Ron Paul's support peaks on the eve of Iowa caucus

Republican presidential hopeful U.S. Rep Ron Paul (R-TX) waves during a campaign stop at the Park Place Event Center on January 2, 2012 in Cedar Falls, Iowa (AFP Photo / Justin Sullivan)
Republicans in the state of Iowa will gather today to cast their vote in the caucuses that will largely impact the presidential race, and all eyes are on Ron Paul as the Texas Congressman holds the lead in the polls.

Following the bow out of Herman Cain and a schizophrenic surge up and down in the popularity of his peers, Rep. Ron Paul has rocketed to the forefront of the Republican Party in recent week, passing the competing gang of politicians also vying for the nomination. By Tuesday night, America will know the results of the Iowa Caucuses and could indeed have a clear idea of who could take the GOP’s nomination and perhaps eventually the presidency.

The last few surveys conducted by the Des Moines Register and Public Policy Polling put Paul either above the other frontrunners or neck-and-neck at first place. The Iowa caucus, the first among many during the presidential election year, have historically played a role in the rest of the race leading up to November.

On Monday, Rep. Paul acknowledged the skyrocketing support that could propel him to victory today, but stayed strong in backing his word and the campaign promises he’s made.

"We, the people, are growing and I'm optimistic," Paul said from Davenport, Iowa on Monday. That same day the politician found himself in Des Moines, IA and was welcomed by the same admiration as he did across state. "The enthusiasm is growing by leaps and bounds and crowds are getting bigger," Paul said from Des Moines Marriott ballroom. What was expected to serve as a “whistlestop” on the road to caucus day turned into practically a party as droves turned out to show their support. That support, says Paul, comes from ideas that he willing to stand up for, much to the chagrin of his GOP peers.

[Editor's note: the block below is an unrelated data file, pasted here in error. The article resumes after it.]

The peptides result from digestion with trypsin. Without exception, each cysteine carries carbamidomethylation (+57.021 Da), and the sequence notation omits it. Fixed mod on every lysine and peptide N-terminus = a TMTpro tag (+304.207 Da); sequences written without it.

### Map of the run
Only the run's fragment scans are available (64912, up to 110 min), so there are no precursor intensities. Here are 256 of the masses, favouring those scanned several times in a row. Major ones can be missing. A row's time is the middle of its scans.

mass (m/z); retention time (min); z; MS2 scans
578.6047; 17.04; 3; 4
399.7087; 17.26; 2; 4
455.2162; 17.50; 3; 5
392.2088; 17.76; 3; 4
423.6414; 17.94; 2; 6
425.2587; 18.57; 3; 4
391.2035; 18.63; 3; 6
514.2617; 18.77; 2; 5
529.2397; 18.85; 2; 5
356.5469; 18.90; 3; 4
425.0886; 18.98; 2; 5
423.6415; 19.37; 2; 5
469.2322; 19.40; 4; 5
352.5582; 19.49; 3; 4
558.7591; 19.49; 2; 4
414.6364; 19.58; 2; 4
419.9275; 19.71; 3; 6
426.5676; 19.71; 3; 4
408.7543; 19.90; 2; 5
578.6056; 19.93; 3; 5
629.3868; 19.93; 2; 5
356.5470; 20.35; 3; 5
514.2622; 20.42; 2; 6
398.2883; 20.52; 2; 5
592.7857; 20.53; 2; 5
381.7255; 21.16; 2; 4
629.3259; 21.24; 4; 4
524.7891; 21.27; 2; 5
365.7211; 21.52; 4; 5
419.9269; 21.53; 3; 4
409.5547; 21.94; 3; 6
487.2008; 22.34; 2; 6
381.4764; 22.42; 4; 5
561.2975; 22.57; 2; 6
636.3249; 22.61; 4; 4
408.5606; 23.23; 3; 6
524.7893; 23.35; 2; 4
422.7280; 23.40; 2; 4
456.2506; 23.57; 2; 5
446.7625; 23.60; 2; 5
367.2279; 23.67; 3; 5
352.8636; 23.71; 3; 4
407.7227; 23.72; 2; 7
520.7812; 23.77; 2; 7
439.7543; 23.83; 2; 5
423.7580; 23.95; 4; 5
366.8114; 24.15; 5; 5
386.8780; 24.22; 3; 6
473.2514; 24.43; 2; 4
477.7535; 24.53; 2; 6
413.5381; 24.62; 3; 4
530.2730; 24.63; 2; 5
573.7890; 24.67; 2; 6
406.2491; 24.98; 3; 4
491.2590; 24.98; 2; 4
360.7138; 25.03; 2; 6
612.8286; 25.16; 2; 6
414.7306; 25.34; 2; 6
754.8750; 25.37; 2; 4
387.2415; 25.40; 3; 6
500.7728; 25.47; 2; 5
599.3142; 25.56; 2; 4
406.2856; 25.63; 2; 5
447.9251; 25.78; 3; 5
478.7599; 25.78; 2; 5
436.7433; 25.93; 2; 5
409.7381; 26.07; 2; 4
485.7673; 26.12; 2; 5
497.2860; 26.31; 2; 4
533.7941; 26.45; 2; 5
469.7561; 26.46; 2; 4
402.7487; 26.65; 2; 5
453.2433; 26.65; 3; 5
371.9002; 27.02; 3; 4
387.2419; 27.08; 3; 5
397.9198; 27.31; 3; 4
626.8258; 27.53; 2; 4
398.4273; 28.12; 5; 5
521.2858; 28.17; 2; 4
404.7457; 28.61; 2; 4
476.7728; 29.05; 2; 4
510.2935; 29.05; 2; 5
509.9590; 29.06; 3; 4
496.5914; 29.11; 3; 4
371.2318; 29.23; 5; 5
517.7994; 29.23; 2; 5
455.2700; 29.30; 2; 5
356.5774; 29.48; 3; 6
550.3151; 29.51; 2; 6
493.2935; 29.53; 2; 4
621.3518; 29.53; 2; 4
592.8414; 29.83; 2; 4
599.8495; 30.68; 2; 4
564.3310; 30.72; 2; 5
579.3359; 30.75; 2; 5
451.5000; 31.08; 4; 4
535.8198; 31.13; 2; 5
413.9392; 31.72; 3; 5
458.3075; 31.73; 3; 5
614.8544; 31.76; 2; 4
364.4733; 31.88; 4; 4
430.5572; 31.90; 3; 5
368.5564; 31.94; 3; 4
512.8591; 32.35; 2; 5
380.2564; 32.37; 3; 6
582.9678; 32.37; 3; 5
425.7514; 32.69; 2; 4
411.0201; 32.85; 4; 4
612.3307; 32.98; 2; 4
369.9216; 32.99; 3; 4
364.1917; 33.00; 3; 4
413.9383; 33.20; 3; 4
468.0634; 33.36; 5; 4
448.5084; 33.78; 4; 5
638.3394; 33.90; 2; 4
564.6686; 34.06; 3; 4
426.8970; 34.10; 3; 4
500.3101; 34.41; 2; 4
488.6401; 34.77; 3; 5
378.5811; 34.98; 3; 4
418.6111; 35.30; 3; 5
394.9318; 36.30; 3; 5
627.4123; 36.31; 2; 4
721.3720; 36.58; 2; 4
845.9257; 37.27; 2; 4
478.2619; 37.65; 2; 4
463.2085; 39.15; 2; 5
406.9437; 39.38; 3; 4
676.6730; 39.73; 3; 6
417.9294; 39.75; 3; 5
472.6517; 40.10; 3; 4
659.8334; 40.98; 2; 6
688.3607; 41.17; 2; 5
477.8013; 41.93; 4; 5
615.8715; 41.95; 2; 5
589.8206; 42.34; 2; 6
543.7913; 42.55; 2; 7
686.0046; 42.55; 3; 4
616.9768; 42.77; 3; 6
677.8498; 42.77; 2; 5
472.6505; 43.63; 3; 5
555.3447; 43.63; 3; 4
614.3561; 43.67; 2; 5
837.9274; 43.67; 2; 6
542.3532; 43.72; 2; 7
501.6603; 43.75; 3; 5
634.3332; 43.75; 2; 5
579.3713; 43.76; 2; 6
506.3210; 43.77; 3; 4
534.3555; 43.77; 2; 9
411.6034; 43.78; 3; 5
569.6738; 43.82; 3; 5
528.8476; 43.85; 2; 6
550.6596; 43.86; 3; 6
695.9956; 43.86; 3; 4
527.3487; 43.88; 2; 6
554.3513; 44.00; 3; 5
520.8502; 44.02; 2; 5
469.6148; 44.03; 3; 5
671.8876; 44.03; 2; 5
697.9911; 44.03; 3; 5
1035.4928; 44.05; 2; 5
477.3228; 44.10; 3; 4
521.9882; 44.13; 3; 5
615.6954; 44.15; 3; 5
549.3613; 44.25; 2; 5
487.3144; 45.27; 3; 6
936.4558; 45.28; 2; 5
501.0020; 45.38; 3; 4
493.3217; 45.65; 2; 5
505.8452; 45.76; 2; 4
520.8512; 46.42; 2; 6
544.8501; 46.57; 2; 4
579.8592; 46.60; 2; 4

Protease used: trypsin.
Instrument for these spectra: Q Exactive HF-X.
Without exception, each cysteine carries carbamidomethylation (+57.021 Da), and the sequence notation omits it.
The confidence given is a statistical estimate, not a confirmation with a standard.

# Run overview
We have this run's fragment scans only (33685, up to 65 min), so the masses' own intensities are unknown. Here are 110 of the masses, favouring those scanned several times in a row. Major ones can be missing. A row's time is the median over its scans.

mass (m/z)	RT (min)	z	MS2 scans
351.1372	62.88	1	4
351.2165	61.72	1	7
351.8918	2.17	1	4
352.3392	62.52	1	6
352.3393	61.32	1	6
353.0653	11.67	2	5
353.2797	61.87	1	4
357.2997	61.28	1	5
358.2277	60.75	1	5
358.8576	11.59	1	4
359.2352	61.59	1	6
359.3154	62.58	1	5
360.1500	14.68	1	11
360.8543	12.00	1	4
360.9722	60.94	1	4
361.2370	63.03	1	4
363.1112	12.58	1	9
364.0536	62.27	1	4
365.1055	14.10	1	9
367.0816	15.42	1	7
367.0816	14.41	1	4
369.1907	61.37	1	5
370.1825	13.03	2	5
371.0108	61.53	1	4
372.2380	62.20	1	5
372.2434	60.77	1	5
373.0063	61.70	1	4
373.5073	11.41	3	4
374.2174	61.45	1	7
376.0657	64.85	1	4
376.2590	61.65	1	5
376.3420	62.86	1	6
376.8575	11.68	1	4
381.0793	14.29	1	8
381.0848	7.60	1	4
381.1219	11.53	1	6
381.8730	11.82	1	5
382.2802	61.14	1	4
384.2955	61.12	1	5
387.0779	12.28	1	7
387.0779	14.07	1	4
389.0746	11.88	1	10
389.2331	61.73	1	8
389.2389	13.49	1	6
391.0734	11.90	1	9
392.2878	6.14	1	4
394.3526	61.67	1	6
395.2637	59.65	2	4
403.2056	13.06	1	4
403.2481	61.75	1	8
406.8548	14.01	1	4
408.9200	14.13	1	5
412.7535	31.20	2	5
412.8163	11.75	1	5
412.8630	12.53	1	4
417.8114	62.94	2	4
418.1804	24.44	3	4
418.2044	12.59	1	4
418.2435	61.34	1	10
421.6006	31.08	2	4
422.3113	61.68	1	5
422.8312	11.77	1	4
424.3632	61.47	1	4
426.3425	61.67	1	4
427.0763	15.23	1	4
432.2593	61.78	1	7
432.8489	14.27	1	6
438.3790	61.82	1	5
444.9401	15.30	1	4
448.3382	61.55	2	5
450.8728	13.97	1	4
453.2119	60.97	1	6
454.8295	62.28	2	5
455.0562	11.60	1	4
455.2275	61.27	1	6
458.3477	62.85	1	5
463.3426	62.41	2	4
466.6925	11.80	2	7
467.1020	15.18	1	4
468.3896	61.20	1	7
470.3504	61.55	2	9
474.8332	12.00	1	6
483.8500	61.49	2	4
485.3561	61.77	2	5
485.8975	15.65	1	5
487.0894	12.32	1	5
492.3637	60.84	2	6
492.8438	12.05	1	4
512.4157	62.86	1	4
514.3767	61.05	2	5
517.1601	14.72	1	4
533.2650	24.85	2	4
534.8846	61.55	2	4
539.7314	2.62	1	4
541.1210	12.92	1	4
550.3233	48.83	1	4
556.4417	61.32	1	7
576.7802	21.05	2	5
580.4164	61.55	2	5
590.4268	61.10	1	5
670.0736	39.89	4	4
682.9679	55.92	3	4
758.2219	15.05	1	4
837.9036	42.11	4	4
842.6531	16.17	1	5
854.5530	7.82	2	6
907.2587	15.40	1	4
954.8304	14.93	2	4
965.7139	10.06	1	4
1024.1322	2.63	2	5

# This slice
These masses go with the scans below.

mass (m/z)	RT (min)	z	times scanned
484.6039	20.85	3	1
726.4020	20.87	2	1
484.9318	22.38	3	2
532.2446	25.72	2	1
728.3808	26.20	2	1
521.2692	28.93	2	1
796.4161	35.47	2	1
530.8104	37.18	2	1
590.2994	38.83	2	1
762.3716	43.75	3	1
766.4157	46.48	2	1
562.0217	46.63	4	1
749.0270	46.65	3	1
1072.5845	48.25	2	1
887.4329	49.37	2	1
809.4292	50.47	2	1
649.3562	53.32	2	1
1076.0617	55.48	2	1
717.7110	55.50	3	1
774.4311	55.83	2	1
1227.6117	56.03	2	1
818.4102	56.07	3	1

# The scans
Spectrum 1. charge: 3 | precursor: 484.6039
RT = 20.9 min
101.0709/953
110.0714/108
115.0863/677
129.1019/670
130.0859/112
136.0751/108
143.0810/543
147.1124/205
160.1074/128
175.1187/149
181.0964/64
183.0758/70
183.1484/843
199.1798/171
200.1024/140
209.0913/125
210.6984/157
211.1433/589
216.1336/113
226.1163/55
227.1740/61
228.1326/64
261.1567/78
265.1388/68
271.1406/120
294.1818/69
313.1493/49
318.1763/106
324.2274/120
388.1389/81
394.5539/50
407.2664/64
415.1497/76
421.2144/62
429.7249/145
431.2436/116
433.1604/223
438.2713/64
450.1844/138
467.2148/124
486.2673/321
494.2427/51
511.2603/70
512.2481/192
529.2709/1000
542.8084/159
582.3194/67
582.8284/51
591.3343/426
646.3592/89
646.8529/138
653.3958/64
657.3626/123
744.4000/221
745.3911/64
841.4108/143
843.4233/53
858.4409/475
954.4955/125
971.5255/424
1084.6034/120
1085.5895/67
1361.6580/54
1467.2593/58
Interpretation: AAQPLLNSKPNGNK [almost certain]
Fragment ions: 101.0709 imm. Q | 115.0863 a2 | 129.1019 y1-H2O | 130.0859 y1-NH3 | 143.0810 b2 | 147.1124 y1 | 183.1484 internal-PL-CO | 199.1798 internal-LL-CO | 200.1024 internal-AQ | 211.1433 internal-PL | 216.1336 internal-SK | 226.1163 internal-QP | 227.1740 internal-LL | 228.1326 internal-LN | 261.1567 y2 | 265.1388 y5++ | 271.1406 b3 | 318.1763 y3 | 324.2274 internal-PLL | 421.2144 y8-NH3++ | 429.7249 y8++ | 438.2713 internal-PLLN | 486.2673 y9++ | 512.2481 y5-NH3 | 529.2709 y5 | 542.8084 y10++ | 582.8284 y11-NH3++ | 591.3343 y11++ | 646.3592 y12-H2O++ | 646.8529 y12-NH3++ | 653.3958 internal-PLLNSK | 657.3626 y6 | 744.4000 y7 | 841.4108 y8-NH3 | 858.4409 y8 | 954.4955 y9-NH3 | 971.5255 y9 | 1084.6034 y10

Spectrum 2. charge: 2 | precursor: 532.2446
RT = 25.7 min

"As far as I'm concerned, there's only one issue," Paul said. "There's one issue that has made America great, an issue that you can answer all your questions on is individual liberty."

That point of view and others have made Paul a clear opponent of the ideologies largely shared by the competing pool of Republican candidates, and that option has allowed the congressman to accumulate a large fan base of likeminded youths.

It’s “young ideas” that Paul says puts him above the competition. “Freedom is a young idea,” he adds.

"He has tapped into something among young people . . . People here are sick of those wars, and they want the troops to come home," David Yepsen, director of the Paul Simon Public Policy Institute, tells the Chicago Sun Times.

Paul spokesman Jesse Benton adds to ABC News that it’s much more than that. “He governs on principle. He is consistent and does not flip-flop. And he is the only candidate who will really cut the spending and balance the budget so we can get back on our feet and create jobs,” says Benton.